The biggest lie in the fitness industry
The biggest lie in the fitness industry is that you can have your ideal body in [insert period of time].
The truth is, everyone is different. Whether it’s body type, fat percentage, age, or simply discipline, we won’t all see the same results in the same amount of time. The idea you’ll “rapidly build muscle” is horseshit. Be overjoyed with a growth rate of a pound of muscle per month on a great program—and that is only if your nutrition is on point.
The same is true about “rapid fat loss.” Rapid fat loss can only occur … if you are fat. If you are of average health you can expect an average rate of weight loss.
The honest truth that no one has ever told you is that it takes years.
Do you want to gain 10 pounds of muscle? Realistically, it’s going to take 9–13 months.
Do you want to drop 20 pounds? Four to eight months.
Do you want to look like you were cut from marble in 12 weeks? That’s just probably not going to happen.
If you want to truly become shredded like a Greek god, it will take years. For most people, it happens in phases:
Phase 1: Start strength training
This phase will be filled with regaining lost mobility. You’ll become capable of doing a squat with some depth and a deadlift from the floor.
In this phase you’ll learn a few things:
1. The exercises you should be doing can be counted on your fingers, and everything else is gravy.
2. Cardiovascular exercise is great, but when it comes to changing your body composition, strength training is king.
3. Strength training alone will not give you the results you want. You have to adjust your diet, too.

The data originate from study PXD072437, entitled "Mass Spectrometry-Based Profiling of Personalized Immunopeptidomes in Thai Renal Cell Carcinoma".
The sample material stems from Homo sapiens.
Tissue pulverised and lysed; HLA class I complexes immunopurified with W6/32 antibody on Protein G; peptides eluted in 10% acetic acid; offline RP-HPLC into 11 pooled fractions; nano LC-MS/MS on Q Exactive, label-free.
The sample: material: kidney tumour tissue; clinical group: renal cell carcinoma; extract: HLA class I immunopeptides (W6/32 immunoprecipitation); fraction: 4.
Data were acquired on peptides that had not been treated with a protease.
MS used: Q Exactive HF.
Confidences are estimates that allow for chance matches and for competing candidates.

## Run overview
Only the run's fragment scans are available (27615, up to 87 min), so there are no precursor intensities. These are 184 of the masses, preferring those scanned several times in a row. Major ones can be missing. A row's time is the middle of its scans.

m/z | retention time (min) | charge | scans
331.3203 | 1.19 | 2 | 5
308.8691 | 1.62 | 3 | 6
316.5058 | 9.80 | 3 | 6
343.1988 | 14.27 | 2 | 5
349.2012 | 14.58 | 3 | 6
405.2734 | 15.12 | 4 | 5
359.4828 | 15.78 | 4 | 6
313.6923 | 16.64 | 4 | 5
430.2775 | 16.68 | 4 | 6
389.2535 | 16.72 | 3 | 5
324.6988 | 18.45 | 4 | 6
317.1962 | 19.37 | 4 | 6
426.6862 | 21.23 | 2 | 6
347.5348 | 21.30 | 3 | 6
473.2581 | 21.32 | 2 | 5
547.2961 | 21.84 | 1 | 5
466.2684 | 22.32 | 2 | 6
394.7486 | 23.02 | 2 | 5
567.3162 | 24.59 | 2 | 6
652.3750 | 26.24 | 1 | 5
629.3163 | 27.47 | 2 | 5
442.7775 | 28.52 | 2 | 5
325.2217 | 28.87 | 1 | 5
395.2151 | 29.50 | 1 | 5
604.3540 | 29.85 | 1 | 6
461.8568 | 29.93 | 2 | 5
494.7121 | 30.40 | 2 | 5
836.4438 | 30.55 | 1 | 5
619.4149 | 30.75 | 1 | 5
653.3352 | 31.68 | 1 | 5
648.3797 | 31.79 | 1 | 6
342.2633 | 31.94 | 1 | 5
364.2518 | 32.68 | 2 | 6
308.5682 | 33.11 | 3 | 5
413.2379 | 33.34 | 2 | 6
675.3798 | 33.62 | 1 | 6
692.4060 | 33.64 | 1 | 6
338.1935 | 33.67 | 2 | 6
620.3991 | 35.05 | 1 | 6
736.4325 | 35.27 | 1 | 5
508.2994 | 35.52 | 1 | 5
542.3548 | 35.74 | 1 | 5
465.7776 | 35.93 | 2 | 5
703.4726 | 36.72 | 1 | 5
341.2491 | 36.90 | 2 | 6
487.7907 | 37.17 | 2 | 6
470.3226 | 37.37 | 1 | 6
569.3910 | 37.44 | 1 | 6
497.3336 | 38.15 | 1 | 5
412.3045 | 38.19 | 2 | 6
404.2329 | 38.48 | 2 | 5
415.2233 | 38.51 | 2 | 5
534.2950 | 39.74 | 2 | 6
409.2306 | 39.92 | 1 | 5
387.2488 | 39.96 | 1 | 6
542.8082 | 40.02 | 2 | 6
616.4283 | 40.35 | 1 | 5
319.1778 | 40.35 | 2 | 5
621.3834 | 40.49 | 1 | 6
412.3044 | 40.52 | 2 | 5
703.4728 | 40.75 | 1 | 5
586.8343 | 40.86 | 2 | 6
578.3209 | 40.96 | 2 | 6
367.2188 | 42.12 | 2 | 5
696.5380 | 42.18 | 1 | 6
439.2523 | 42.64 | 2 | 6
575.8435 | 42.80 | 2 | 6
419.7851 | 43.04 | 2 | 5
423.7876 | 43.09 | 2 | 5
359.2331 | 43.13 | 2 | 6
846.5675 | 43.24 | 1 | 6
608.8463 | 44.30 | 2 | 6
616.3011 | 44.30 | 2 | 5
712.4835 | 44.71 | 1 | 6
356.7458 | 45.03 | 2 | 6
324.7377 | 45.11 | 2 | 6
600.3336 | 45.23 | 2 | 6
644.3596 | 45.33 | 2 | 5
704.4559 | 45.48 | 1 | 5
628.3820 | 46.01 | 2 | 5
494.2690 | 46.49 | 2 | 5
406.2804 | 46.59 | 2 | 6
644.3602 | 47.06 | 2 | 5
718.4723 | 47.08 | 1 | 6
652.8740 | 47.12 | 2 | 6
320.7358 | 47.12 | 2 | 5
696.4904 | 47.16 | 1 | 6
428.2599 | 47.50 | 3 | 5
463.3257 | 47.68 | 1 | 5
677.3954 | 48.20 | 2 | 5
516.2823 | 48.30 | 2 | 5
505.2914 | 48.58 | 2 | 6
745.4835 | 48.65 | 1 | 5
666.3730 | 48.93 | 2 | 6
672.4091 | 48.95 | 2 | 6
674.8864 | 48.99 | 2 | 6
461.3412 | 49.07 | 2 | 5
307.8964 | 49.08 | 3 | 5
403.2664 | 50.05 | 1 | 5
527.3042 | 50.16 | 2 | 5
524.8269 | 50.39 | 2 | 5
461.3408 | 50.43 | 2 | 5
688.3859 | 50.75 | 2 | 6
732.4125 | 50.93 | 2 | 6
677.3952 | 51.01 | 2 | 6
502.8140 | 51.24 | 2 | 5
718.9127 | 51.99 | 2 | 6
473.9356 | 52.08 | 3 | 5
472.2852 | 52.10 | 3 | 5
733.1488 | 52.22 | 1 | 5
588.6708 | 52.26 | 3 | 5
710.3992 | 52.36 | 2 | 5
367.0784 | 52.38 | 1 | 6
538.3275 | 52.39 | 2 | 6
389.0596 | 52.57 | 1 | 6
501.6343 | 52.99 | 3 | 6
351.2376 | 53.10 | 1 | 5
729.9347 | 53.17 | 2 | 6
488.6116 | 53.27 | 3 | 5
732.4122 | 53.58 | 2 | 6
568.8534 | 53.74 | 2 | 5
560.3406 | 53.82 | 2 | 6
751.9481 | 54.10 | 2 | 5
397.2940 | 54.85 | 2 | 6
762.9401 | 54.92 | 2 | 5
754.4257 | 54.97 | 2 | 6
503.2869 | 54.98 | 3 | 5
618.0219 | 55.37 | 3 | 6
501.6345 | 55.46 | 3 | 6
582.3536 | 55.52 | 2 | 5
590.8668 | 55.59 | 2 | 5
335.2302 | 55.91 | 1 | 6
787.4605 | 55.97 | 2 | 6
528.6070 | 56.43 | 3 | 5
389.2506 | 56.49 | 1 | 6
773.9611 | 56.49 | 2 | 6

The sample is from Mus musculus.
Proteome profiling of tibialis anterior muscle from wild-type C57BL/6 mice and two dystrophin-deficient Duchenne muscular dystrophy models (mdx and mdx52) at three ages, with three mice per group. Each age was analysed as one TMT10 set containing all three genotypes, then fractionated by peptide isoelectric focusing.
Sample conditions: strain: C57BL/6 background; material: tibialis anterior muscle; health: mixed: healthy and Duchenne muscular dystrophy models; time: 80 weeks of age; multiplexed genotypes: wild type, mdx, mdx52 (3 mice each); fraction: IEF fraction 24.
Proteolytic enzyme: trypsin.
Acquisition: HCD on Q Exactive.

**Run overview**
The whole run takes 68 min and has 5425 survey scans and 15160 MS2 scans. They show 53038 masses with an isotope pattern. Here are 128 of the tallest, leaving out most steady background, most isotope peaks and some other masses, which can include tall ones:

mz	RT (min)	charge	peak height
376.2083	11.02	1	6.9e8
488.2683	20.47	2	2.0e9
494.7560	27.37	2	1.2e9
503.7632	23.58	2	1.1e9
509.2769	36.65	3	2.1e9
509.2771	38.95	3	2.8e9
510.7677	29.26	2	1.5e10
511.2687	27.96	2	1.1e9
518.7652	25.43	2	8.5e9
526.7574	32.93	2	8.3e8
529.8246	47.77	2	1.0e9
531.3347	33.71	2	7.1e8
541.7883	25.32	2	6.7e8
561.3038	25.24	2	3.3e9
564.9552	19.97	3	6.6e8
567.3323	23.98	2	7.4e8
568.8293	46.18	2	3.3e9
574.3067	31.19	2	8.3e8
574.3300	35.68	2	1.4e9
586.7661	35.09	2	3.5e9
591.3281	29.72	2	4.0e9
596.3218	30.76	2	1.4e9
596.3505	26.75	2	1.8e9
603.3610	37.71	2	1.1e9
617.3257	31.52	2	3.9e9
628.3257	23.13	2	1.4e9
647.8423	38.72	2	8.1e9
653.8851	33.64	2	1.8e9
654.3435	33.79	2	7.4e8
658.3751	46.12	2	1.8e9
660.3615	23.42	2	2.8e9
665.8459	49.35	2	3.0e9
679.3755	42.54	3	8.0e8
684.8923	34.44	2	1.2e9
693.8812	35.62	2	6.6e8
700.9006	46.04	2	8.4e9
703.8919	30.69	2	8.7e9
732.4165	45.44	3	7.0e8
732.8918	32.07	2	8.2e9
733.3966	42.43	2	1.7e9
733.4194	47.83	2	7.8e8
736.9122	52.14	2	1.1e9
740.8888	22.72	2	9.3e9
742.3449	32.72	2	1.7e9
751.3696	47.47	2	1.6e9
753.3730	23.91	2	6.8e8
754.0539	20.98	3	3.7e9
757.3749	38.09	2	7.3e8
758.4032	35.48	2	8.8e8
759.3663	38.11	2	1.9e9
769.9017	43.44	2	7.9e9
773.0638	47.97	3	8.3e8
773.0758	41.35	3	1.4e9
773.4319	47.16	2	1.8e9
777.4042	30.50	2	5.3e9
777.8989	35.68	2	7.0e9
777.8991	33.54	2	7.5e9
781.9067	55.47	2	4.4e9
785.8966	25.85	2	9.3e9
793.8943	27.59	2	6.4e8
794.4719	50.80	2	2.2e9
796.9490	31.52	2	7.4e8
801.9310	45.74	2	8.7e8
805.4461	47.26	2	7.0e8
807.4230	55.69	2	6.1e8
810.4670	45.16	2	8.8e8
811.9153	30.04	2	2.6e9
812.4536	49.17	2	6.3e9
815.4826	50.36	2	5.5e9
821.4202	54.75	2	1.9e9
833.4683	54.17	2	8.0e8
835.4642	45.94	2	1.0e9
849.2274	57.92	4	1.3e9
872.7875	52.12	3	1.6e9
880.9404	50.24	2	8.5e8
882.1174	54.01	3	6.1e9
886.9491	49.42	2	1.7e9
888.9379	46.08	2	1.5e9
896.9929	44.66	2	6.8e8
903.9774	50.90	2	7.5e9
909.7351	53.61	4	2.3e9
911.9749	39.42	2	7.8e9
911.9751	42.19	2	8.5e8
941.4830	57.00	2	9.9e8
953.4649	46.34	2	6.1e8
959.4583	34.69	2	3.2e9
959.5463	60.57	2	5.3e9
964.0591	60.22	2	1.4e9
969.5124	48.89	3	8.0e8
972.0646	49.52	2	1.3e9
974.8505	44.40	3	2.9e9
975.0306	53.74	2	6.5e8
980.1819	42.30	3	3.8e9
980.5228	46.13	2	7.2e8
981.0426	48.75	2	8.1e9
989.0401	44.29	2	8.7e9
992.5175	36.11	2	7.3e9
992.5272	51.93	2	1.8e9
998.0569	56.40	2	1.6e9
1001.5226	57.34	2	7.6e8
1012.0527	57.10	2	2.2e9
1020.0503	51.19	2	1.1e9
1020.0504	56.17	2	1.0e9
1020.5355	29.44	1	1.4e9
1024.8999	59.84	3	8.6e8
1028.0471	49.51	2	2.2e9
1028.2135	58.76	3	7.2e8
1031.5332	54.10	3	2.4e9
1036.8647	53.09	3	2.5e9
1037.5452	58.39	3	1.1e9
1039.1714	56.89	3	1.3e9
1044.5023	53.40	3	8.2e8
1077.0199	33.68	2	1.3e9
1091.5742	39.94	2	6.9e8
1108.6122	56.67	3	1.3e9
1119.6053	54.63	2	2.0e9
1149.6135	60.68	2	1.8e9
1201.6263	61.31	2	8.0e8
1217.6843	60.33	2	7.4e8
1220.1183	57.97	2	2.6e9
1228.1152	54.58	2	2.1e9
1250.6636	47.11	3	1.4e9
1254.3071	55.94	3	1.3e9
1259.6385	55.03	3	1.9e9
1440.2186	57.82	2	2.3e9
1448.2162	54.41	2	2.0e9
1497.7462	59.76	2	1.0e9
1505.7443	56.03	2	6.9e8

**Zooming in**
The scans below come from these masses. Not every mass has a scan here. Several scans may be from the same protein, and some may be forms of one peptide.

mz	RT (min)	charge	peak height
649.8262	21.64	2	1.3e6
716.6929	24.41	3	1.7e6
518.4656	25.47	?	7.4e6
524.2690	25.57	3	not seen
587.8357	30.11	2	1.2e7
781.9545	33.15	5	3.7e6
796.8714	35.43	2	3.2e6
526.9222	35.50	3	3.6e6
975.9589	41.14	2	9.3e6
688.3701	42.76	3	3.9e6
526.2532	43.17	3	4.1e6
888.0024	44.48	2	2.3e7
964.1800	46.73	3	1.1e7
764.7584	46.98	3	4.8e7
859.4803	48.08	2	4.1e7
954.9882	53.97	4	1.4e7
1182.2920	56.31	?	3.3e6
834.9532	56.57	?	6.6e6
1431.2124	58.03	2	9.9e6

This phase can last six months or six years. Epiphanies happen at different times for different people. I am just hoping to expedite the process.
Phase 2: Nutrition
After an extended period of time spent lifting weights and drinking protein powder, you realize that if you are ever going to get your ideal body, you better eat like you want it. No more pints of Ben & Jerry’s because “I went to the gym today.” After some trial and error with paleo, Whole30, and maybe even Jenny Craig, it becomes apparent that in order to look super awesome you’ll have to eat more vegetables, more protein, and a reasonable amount of calories for someone of your stature.
This is by far the hardest phase.
Phase 3: Achievement/acceptance
Once your nutrition and strength training are on point, the only thing left is to continue to work hard and wait. It will take time to build the muscles you want and shed the pounds of excess body fat. The good news is with a great strength and nutrition program, the wait won’t be very long.
Lastly, even if you work your ass off with strength training and nutrition for years, there is still a little bit of acceptance about the reality of your best possible body vs. the ideal body. People may tell you differently, but no matter how hard Danny DeVito tries, he’ll never look like Arnold Schwarzenegger.
Genetics plays as much of a role in body composition as it does in hair color, but with that said, you still have quite a bit of room to work with. Anybody can get a six-pack, and anybody can get bigger muscles, but almost nobody will look like this:
Now let’s set some realistic goals and not worry if it takes 12 weeks or 12 months.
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